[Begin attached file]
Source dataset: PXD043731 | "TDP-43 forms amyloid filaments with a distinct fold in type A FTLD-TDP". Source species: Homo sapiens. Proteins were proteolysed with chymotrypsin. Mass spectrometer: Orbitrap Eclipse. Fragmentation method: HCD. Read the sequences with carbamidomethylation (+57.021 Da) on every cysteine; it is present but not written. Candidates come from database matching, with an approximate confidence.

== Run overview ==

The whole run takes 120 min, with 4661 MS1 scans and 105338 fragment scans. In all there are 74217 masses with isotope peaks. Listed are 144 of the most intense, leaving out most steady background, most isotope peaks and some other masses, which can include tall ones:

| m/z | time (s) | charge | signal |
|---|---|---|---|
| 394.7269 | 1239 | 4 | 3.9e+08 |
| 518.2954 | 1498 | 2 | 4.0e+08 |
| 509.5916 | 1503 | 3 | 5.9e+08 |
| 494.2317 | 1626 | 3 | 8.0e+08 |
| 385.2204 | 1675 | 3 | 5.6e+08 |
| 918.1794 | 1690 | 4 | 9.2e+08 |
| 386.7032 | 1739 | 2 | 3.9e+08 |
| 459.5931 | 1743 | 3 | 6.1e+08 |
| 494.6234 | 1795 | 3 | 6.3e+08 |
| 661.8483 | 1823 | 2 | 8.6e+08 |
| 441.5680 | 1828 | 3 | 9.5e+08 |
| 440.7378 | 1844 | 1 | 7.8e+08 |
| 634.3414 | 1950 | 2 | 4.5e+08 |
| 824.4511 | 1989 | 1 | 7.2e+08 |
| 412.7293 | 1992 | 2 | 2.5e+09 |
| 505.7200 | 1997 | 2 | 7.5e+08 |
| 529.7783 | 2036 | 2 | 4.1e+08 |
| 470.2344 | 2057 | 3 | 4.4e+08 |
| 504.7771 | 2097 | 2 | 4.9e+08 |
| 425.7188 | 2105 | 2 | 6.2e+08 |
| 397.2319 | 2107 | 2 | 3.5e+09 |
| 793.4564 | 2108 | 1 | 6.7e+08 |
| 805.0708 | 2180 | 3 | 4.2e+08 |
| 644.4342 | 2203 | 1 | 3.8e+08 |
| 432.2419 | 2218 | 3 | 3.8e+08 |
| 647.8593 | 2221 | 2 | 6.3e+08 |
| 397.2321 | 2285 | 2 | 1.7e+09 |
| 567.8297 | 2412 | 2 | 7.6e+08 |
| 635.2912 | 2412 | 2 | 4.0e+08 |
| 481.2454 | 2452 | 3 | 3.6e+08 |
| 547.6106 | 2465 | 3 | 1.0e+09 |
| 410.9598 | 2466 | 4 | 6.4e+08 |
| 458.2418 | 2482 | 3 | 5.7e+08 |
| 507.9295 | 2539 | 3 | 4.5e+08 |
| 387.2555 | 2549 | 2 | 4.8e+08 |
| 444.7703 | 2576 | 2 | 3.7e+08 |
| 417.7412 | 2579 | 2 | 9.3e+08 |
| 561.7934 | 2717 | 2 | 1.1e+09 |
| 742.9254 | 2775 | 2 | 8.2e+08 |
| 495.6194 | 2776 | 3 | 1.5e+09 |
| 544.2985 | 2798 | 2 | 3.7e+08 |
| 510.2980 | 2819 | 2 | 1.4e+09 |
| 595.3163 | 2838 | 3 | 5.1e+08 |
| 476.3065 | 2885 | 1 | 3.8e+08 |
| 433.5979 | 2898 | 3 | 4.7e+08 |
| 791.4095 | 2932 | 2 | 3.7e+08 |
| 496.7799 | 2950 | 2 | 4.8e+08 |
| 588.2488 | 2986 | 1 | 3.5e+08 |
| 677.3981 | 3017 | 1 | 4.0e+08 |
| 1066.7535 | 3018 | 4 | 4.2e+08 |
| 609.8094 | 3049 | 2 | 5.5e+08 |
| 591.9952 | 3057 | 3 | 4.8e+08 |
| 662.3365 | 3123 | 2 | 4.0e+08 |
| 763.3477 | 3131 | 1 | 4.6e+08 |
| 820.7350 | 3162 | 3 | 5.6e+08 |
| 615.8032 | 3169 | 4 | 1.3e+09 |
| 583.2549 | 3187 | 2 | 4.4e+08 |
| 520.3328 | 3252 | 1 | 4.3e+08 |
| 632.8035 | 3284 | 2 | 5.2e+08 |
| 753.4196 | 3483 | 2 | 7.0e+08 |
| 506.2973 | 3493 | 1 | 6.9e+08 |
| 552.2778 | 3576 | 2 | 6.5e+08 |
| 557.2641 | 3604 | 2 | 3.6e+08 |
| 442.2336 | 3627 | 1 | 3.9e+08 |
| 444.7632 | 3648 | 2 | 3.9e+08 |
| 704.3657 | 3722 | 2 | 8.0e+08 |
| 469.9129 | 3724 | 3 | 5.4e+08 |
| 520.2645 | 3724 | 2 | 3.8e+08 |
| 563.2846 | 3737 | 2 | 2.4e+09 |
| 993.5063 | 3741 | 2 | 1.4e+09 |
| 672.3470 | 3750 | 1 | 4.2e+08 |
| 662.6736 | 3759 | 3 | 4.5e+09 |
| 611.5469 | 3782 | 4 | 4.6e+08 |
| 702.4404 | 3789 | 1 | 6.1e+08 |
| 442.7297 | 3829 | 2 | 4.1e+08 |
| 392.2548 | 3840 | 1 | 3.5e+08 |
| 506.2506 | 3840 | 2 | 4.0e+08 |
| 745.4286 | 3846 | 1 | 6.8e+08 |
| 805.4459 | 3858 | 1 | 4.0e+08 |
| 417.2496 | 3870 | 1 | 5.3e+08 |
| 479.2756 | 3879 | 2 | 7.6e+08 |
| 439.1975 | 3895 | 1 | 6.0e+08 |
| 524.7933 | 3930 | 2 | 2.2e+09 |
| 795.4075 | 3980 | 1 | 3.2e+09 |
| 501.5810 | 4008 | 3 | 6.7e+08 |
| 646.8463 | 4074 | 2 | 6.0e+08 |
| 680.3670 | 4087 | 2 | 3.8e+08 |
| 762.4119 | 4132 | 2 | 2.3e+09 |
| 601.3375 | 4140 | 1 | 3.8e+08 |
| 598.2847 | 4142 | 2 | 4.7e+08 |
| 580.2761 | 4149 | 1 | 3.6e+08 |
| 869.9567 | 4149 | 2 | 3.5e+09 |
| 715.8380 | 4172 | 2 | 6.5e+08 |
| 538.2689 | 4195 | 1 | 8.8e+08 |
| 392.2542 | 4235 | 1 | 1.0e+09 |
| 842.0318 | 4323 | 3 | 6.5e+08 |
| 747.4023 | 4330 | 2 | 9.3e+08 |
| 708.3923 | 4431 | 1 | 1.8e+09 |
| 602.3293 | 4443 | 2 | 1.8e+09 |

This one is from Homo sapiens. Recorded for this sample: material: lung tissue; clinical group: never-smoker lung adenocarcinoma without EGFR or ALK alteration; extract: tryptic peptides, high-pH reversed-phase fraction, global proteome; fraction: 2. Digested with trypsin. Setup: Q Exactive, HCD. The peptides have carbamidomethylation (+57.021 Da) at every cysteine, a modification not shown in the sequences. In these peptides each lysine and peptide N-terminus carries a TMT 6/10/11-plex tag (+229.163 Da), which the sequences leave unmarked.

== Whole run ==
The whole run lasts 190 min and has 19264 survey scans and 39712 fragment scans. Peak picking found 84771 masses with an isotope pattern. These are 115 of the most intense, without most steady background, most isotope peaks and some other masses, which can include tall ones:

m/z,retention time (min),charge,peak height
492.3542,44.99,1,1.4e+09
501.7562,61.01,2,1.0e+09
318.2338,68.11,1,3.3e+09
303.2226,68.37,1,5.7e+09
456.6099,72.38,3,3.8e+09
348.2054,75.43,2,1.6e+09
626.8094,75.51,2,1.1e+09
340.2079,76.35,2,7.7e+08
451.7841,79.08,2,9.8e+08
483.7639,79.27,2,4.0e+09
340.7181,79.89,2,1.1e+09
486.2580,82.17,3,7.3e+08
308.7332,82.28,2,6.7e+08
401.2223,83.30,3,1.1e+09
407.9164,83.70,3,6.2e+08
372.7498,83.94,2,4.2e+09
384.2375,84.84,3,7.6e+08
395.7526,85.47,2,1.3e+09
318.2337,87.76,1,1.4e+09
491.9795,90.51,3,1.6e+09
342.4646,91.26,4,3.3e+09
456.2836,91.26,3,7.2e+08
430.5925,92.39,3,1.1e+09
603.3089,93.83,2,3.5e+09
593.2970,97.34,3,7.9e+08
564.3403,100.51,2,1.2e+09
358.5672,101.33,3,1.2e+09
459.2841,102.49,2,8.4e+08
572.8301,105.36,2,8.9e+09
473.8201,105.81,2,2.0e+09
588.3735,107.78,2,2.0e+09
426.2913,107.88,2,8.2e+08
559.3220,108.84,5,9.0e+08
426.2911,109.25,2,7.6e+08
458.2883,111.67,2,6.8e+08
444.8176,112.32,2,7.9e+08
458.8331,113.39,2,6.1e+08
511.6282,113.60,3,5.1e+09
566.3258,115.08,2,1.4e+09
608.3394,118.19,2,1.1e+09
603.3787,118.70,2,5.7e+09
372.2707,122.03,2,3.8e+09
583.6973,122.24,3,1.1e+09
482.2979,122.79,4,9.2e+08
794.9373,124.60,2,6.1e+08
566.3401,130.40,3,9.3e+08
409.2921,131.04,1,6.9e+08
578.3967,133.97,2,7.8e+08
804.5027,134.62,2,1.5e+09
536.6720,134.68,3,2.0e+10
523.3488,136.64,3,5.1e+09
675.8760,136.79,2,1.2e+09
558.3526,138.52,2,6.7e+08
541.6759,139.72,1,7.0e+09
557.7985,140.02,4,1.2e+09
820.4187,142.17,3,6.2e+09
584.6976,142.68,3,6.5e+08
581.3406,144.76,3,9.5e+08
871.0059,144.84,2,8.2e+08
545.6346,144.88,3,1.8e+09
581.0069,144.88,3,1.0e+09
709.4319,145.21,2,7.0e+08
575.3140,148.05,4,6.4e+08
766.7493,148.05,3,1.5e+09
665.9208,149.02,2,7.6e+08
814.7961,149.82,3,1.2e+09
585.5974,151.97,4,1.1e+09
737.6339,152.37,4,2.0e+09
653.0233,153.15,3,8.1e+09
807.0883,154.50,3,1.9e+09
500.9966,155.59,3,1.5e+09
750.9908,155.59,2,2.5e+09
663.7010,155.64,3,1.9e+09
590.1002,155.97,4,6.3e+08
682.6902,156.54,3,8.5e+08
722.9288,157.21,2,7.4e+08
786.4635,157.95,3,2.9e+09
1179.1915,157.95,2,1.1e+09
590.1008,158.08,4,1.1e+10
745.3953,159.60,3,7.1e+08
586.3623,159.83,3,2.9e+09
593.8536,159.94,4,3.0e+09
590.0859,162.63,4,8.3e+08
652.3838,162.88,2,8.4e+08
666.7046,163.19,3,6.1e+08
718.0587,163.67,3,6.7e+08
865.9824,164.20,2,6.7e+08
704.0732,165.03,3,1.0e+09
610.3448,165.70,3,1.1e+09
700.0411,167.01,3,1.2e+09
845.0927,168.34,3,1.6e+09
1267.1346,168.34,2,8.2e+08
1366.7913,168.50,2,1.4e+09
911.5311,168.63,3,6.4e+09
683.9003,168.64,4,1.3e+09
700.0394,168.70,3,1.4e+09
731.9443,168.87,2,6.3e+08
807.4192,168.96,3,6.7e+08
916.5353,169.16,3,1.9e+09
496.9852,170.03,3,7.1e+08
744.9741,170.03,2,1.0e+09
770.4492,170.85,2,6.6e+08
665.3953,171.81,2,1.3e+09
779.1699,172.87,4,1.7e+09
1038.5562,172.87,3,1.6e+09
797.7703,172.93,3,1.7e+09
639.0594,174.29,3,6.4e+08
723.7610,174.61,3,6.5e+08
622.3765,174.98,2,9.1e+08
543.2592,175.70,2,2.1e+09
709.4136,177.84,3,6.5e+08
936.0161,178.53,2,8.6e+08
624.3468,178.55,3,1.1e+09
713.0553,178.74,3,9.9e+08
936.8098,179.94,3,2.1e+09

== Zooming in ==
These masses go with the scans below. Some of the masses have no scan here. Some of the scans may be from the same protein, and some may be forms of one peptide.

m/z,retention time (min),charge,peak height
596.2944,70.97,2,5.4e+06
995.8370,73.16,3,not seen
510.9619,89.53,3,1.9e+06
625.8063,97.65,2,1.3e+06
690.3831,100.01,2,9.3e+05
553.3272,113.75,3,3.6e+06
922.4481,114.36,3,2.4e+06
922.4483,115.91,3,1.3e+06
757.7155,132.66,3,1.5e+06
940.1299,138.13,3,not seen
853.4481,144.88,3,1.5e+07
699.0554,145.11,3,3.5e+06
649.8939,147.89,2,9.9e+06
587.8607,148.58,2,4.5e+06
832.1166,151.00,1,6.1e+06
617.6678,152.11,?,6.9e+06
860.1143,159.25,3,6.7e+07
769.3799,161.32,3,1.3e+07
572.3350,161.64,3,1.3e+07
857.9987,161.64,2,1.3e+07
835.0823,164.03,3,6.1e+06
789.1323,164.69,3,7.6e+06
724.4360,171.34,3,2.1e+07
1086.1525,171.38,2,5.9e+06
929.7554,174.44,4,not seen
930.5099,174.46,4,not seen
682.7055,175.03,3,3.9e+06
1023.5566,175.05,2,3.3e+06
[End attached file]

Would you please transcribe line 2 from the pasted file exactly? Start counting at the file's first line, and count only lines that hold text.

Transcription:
== Run overview ==